I see why you feel like you’re putting more effort into the relationship than he is, but I’m not sure that your boyfriend would agree. It takes a tremendous amount of effort to try to become a person you’re not, which is essentially what you’re asking of him. If I asked him what it was like to be your boyfriend, I’ll bet he’d reply with some version of, “I love her deeply, but I can’t seem to please her. Even when I do, a day or week later, she’ll be disappointed with me again.” From his perspective (and yours as well), he’s putting a lot into your relationship—his free expressions of love, his commitment and reliability, his quiet ways of taking care of you, his attempts to offer support for your struggles—but instead of letting any of that fill you up, it drains right out, as if his love were going into a colander rather than a bowl.
You might also consider: It’s hard to be romantic on command. It’s hard to be demonstrative when you’re walking on eggshells, wondering every time if your efforts will be met with approval or criticism. It’s hard to love someone who can’t always take it in. In these ways, he’s expending a tremendous amount of energy. And despite how hard that is, he’s still choosing to be with you because he sees something wonderful in you. Some might call that romantic.
Just as therapists will suggest to couples, “Before you say that you don’t feel heard, it will help to consider how well you listen,” I would suggest that before you say that you don’t feel loved in the way you want, it will help you to consider how well you’re loving your boyfriend in the way he wants. Are you showing appreciation not just for what he does for you, but for who he is? Do you communicate your delight in him in ways that matter to him and not in ways that you prefer affection to be shown? Nobody enjoys being with a partner who’s thinking, You’d be perfect for me, if only you …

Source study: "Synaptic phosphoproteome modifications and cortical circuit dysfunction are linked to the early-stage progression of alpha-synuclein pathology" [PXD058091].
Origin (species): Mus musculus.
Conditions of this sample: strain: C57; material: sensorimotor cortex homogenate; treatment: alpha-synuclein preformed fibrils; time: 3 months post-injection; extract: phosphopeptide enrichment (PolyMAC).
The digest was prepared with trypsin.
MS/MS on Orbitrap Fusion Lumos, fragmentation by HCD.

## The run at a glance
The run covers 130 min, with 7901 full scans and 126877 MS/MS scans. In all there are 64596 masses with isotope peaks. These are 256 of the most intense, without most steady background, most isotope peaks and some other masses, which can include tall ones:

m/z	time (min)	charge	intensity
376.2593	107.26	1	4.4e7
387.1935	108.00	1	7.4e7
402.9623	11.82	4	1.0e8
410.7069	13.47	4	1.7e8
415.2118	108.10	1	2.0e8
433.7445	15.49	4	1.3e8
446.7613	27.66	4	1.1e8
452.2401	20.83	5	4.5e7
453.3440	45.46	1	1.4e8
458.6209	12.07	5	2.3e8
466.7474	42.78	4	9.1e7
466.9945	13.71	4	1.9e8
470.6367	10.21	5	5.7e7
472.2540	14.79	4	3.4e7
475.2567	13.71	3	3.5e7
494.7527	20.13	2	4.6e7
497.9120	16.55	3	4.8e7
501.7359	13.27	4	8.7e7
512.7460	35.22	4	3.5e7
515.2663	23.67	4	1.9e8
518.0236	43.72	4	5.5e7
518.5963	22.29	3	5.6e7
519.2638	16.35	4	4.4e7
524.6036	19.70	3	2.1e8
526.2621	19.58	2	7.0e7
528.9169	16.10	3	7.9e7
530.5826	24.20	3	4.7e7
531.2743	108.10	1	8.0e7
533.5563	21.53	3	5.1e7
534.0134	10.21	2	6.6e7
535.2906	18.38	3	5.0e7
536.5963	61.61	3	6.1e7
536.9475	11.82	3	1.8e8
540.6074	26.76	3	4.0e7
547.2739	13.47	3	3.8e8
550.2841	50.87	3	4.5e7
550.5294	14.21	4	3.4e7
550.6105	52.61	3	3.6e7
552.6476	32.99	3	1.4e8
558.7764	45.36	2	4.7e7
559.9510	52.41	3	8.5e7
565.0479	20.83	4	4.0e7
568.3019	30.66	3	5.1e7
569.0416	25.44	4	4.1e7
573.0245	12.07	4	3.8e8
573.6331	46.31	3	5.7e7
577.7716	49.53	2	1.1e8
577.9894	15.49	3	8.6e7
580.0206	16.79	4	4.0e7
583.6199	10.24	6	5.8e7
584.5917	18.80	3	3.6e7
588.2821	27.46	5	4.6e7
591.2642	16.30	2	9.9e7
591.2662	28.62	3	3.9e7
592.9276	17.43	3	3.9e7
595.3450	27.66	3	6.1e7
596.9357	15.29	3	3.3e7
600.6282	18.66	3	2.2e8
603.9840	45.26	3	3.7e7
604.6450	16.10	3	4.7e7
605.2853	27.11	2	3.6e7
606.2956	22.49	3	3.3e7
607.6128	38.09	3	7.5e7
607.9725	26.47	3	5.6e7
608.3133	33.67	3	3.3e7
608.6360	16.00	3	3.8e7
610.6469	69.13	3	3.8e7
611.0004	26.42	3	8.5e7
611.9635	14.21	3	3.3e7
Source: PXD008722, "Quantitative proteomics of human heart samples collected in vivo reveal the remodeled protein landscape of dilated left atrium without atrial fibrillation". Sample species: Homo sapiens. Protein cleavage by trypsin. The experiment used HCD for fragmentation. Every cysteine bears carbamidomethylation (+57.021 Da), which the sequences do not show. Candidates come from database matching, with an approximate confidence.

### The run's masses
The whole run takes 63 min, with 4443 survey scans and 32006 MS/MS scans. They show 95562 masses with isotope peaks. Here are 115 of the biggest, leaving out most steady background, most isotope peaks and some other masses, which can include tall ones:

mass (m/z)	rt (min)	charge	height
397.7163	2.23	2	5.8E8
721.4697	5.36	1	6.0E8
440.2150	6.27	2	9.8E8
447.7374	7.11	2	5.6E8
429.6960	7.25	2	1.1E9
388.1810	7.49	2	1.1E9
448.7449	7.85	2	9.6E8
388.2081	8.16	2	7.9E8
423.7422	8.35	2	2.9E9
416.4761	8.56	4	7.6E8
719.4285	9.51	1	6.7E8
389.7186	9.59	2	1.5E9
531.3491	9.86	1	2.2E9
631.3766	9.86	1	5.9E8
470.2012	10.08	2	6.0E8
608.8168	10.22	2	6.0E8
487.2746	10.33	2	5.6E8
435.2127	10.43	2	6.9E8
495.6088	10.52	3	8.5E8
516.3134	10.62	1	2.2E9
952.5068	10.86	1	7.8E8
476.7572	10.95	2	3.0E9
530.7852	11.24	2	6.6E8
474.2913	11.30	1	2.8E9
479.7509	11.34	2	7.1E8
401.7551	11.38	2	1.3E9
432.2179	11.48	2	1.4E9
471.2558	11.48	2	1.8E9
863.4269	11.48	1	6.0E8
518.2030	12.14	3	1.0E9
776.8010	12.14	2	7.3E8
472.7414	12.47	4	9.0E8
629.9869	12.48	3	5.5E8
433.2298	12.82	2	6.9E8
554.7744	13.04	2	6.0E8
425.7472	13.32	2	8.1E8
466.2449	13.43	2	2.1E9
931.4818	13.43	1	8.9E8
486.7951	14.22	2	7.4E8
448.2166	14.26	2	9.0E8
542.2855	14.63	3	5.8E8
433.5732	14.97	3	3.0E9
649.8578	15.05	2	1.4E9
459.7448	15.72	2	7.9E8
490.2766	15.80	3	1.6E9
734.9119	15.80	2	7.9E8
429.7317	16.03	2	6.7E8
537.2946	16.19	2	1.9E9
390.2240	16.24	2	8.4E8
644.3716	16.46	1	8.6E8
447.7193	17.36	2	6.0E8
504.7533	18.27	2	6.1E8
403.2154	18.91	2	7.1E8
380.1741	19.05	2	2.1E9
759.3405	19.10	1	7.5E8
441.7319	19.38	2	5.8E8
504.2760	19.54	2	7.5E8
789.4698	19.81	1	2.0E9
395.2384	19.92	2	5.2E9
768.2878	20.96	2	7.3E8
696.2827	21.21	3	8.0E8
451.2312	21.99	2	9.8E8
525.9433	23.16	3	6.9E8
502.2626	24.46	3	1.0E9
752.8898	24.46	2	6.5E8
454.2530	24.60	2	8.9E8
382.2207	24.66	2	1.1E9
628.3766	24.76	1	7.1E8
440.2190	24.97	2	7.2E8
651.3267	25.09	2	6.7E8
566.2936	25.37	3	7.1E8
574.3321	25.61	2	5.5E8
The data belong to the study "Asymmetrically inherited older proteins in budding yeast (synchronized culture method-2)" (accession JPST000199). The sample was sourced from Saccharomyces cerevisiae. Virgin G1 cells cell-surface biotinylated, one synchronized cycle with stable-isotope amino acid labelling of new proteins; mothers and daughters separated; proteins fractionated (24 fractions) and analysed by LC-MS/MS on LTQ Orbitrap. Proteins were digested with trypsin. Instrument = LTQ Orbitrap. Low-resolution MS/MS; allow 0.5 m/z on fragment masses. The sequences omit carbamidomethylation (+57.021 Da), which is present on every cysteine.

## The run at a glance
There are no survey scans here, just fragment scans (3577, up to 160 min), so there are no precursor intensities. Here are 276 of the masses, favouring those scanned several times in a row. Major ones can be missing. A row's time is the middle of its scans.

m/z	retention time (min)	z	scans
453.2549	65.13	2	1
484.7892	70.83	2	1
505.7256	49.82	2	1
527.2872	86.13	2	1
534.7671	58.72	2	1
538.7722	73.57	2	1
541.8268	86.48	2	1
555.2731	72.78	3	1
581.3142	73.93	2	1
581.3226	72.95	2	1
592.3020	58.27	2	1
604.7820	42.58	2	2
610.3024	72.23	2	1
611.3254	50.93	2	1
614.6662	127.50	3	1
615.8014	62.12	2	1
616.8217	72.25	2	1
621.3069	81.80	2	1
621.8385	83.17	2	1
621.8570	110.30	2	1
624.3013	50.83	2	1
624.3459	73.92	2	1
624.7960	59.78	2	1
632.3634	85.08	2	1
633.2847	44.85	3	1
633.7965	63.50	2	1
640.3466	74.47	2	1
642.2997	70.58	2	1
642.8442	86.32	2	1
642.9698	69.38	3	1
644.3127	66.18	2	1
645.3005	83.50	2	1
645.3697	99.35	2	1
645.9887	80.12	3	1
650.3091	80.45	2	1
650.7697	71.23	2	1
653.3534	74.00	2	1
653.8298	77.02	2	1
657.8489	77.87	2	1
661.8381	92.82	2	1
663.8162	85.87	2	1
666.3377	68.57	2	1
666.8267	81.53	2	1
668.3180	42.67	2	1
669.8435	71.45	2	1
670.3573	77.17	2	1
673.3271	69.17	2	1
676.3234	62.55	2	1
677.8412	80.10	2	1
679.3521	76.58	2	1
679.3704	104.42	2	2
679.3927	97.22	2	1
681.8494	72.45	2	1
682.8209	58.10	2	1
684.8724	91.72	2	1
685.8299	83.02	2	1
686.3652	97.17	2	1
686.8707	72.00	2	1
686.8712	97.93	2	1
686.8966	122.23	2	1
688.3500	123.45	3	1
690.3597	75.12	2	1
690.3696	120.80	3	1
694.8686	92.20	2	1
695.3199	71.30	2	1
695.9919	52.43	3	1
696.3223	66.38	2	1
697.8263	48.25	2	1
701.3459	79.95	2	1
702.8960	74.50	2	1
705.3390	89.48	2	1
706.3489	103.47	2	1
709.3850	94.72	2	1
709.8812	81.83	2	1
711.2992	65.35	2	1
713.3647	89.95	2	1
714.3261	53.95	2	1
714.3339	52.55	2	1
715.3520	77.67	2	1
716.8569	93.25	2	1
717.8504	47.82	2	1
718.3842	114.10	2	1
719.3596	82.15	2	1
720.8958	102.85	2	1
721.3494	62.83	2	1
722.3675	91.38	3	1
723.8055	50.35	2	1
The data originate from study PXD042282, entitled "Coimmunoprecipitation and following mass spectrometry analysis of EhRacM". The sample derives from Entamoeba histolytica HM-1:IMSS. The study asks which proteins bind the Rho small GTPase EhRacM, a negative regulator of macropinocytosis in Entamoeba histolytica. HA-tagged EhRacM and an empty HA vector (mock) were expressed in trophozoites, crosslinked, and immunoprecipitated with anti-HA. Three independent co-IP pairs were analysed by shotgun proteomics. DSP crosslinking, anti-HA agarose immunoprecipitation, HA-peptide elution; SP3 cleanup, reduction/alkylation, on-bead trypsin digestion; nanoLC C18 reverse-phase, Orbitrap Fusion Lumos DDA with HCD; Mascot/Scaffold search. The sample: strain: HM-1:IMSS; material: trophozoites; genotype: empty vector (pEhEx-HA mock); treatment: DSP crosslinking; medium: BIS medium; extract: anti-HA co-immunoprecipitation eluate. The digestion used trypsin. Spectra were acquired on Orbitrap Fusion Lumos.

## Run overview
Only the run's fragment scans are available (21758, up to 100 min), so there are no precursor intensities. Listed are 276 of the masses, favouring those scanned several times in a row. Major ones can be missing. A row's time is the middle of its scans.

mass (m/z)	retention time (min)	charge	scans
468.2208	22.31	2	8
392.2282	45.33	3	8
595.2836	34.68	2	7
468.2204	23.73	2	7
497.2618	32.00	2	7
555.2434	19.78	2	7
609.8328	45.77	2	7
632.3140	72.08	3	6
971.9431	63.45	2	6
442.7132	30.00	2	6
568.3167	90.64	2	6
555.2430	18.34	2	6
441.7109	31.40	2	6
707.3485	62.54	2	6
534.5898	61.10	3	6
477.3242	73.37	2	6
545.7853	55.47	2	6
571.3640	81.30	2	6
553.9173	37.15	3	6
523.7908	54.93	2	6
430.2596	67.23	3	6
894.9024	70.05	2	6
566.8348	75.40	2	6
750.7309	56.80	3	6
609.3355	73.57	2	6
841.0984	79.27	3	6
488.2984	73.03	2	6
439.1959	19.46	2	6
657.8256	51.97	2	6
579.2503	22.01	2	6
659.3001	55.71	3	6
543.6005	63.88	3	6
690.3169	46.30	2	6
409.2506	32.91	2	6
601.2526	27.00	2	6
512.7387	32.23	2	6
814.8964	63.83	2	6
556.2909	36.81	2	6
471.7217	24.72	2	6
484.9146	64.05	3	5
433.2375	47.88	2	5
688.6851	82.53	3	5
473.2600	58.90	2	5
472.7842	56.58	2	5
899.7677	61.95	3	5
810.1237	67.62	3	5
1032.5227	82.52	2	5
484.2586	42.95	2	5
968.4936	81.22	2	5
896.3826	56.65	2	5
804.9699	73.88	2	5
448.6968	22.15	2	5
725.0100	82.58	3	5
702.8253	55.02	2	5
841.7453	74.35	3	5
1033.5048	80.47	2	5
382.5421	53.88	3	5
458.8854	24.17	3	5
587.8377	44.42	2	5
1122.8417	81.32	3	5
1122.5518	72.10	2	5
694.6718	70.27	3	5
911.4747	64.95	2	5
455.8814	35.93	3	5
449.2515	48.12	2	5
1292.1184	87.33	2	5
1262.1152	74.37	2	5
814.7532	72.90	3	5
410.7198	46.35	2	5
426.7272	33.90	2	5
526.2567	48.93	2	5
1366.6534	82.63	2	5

You might also think back to earlier relationships and whether you’ve felt a similar sense of dissatisfaction with your previous partners. Maybe these boyfriends, too, couldn’t seem to satisfy your ideas of romance. Or maybe they were sufficiently demonstrative and romantic, but left you feeling disappointed in other key ways. If there’s a pattern, it’s worth paying attention to. Or perhaps this is your first serious relationship, and you have certain ideas about love and romance—partly from the culture, partly from whatever you experienced or witnessed in your family growing up—that have left you with a void you aren’t aware of but that you expect a partner to fill.
At this point, you have a wonderful opportunity—to learn more about this void. You may find that by exploring this, you’ll see your boyfriend through a different lens, or you may ultimately decide that you two aren’t indeed compatible. But whatever you learn about yourself in this process will help you to feel less depressed, anxious, and lonely—both independently and with any partner you choose.
Dear Therapist is for informational purposes only, does not constitute medical advice, and is not a substitute for professional medical advice, diagnosis, or treatment. Always seek the advice of your physician, mental-health professional, or other qualified health provider with any questions you may have regarding a medical condition. By submitting a letter, you are agreeing to let The Atlantic use it—in part or in full—and we may edit it for length and/or clarity.